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Abyssinian Baptist Church

Top Ten New York Churches


Charles W. Bolton


132-142 West 138th Street




Gothic and Tudor (Neo-Gothic )






photo of abyssinian baptist churchphoto of the detail of the abyssinian baptist church
Founded in 1808 at 40 Worth Street in lower Manhattan, Abyssinian Baptist Church served as a home base for both Reverend Adam Clayton Powell, Sr. and Jr. and played a major role in black history. The cavernous Gothic and Tudor (Neo-Gothic ) structure replete with imported stained-glass windows and an Italian marble pulpit was designed by Charles W. Bolton in 1923. Known as the largest and best known black congregation (weekly attendance numbers in the thousands) in the United States, Abyssinian Baptist has a superb choir and sixty-seven rank organ. Within its halls is the Powell Museum, a memorial to the late Congressman Adam Clayton Powell, Jr., containing historic photographs, written documents and other items of memorabilia. Please call before you visit.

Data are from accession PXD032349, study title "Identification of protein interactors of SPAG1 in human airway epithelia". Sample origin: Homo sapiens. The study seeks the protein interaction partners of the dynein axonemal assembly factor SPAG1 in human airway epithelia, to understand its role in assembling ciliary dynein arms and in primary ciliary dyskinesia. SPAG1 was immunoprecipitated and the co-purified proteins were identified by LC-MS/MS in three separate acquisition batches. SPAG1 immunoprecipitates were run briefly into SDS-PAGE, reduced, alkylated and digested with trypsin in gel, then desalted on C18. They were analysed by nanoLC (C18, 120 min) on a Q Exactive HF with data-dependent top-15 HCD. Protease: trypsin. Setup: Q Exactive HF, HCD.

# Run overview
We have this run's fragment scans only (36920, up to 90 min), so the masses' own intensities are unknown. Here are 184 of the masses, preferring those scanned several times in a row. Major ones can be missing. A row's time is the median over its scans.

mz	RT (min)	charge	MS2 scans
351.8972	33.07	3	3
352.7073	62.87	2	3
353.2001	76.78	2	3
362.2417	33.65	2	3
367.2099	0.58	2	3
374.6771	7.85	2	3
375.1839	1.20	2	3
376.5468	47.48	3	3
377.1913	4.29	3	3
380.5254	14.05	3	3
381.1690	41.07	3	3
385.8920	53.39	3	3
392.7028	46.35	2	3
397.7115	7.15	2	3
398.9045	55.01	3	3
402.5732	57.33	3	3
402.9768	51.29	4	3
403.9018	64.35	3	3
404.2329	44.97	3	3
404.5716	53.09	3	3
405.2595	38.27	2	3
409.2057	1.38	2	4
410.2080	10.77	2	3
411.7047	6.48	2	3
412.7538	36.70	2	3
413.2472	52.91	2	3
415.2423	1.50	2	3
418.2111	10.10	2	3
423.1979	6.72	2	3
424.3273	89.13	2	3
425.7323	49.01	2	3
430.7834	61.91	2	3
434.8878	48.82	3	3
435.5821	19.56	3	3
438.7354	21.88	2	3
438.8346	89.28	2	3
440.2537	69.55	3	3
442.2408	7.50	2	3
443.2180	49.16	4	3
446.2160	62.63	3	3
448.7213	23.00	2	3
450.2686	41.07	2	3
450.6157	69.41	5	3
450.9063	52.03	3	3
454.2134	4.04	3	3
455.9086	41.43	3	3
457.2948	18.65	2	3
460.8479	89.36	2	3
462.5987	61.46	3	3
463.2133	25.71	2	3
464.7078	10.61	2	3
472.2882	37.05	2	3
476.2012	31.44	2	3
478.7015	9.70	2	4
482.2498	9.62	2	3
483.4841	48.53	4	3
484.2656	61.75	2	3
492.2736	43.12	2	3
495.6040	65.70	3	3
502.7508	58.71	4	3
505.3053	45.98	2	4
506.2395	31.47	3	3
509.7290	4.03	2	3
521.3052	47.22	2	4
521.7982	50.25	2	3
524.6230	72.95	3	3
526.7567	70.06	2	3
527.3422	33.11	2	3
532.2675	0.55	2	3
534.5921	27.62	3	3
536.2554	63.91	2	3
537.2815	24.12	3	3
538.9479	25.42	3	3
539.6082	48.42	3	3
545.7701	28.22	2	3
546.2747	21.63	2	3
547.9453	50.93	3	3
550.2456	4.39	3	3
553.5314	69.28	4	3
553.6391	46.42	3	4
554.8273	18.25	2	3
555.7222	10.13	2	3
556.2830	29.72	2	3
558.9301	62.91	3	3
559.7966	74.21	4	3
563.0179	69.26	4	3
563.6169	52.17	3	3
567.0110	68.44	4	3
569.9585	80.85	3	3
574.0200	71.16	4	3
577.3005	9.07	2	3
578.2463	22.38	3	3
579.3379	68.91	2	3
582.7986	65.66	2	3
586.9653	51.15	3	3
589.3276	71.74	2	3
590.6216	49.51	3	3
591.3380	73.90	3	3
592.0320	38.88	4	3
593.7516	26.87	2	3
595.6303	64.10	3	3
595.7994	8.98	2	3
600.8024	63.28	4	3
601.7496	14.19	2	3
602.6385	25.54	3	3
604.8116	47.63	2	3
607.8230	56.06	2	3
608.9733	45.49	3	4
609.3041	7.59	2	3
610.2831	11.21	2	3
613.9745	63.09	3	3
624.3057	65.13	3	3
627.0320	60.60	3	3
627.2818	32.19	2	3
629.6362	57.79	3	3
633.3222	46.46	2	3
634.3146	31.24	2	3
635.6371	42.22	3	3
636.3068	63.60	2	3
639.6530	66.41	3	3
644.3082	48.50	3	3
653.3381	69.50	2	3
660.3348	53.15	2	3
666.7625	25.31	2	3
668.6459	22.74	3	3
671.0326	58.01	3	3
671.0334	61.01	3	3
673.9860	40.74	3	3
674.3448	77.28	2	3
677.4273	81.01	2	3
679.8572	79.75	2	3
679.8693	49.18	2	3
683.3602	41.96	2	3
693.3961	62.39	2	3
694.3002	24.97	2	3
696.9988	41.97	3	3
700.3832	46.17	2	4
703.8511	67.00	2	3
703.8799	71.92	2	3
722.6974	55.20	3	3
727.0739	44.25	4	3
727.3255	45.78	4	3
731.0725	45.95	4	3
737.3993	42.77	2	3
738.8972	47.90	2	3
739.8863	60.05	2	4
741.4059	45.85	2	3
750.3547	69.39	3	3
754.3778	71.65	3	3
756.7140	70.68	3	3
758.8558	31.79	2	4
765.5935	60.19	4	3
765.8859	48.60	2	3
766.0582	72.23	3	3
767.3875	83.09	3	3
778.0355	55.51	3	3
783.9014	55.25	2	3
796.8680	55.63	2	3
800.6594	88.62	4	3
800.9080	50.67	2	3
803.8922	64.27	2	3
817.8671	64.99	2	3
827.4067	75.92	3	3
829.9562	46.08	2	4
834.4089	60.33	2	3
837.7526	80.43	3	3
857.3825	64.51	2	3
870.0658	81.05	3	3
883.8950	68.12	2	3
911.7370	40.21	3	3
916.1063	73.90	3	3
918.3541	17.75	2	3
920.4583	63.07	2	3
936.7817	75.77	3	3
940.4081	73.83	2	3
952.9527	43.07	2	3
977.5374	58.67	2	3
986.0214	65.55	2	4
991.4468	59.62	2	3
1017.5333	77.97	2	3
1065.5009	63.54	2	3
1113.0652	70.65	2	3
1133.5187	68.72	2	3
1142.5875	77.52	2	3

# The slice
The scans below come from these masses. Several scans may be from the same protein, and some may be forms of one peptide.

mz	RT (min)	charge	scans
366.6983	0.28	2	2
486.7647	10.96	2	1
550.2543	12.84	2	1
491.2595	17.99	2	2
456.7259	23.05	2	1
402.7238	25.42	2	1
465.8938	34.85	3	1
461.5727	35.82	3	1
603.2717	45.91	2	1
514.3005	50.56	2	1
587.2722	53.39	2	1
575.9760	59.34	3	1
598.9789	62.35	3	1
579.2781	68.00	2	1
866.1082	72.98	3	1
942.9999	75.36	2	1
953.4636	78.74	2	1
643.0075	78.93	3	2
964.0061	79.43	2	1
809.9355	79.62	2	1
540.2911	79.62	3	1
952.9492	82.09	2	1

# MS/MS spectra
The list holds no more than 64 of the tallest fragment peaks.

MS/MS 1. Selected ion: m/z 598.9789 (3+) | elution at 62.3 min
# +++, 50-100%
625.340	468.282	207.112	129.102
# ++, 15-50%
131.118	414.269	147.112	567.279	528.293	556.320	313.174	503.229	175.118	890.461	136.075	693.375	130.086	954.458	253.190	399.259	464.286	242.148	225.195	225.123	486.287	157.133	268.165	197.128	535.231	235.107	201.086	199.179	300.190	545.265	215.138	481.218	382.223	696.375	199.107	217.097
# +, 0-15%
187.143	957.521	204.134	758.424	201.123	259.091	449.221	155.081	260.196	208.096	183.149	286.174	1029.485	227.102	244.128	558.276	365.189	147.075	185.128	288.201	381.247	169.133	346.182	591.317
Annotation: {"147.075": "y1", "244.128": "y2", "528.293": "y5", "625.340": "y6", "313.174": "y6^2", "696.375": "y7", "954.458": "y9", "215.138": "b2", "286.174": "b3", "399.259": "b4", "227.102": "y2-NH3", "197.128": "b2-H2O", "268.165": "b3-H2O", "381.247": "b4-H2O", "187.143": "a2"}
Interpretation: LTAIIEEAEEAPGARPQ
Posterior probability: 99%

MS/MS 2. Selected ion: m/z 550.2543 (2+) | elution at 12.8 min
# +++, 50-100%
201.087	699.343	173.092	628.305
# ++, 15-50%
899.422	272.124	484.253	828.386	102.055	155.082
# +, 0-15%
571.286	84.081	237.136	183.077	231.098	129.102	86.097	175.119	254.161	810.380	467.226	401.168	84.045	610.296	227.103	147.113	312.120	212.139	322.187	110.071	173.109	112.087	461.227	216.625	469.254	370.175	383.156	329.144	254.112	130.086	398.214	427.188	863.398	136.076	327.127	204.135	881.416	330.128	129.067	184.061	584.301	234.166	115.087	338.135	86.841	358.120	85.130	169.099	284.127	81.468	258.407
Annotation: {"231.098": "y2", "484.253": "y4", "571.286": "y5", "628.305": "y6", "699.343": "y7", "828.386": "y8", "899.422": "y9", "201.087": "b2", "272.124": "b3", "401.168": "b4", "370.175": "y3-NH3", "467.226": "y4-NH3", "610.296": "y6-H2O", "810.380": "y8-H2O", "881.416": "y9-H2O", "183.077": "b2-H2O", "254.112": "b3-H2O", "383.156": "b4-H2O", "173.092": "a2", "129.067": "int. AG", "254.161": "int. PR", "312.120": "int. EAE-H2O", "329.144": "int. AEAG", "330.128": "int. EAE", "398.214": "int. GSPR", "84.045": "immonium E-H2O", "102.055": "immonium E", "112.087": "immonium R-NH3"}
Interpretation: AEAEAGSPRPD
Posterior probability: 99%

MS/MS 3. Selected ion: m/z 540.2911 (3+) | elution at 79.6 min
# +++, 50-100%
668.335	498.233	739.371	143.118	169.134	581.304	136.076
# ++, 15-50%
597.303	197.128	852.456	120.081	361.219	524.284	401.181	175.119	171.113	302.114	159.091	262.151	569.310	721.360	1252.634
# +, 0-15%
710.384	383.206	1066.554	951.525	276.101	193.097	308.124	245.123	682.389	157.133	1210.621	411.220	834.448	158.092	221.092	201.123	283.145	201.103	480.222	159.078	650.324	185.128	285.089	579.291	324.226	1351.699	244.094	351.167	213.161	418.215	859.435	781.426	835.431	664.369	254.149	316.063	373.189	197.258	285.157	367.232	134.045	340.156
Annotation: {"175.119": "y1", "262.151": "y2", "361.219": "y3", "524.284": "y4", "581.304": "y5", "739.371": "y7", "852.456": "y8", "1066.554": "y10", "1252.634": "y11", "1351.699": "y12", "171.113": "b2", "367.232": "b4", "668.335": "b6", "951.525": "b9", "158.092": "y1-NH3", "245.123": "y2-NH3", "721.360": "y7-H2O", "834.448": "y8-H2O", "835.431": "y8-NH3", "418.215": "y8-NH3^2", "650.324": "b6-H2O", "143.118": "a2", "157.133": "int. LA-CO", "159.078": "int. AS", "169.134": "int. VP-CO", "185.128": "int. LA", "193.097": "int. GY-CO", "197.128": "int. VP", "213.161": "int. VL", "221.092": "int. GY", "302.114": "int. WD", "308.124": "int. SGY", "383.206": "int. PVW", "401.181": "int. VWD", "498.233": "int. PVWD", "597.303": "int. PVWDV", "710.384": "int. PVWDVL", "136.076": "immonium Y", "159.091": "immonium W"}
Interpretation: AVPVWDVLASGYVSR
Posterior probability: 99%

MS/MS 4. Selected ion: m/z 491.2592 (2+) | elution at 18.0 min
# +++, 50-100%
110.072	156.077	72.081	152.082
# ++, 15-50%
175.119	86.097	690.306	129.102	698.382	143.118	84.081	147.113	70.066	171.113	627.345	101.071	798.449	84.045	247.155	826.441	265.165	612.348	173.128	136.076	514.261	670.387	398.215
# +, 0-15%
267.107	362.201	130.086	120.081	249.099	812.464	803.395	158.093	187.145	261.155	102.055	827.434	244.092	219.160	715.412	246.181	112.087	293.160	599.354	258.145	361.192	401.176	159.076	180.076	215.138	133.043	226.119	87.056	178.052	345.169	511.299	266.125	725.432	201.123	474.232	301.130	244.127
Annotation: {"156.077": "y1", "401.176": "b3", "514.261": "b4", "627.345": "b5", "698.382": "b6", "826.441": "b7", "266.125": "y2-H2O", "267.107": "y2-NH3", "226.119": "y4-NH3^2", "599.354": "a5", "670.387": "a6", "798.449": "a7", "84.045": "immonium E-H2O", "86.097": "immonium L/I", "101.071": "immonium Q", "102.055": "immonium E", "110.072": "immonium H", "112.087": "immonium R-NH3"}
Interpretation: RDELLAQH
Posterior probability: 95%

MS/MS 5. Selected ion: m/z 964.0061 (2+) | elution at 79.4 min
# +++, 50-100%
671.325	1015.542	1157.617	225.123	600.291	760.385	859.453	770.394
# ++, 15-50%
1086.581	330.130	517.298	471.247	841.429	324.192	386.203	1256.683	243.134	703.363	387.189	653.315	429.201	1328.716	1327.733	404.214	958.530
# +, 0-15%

The Abyssinian Baptist Church is among the most famous of the many churches in Harlem, New York City.

The church traces its roots to 1808, when black parishioners left the First Baptist Church of New York in protest over racially segregated seating.[1] In 1908, Adam Clayton Powell, Sr. became pastor of the church, and in 1923, he oversaw its move uptown to its current location on West 138th Street in Harlem.[1] By the time he handed the reins of the church to his son, Adam Clayton Powell, Jr., in 1935, the Abyssinian Baptist Church was the largest Protestant congregation in America.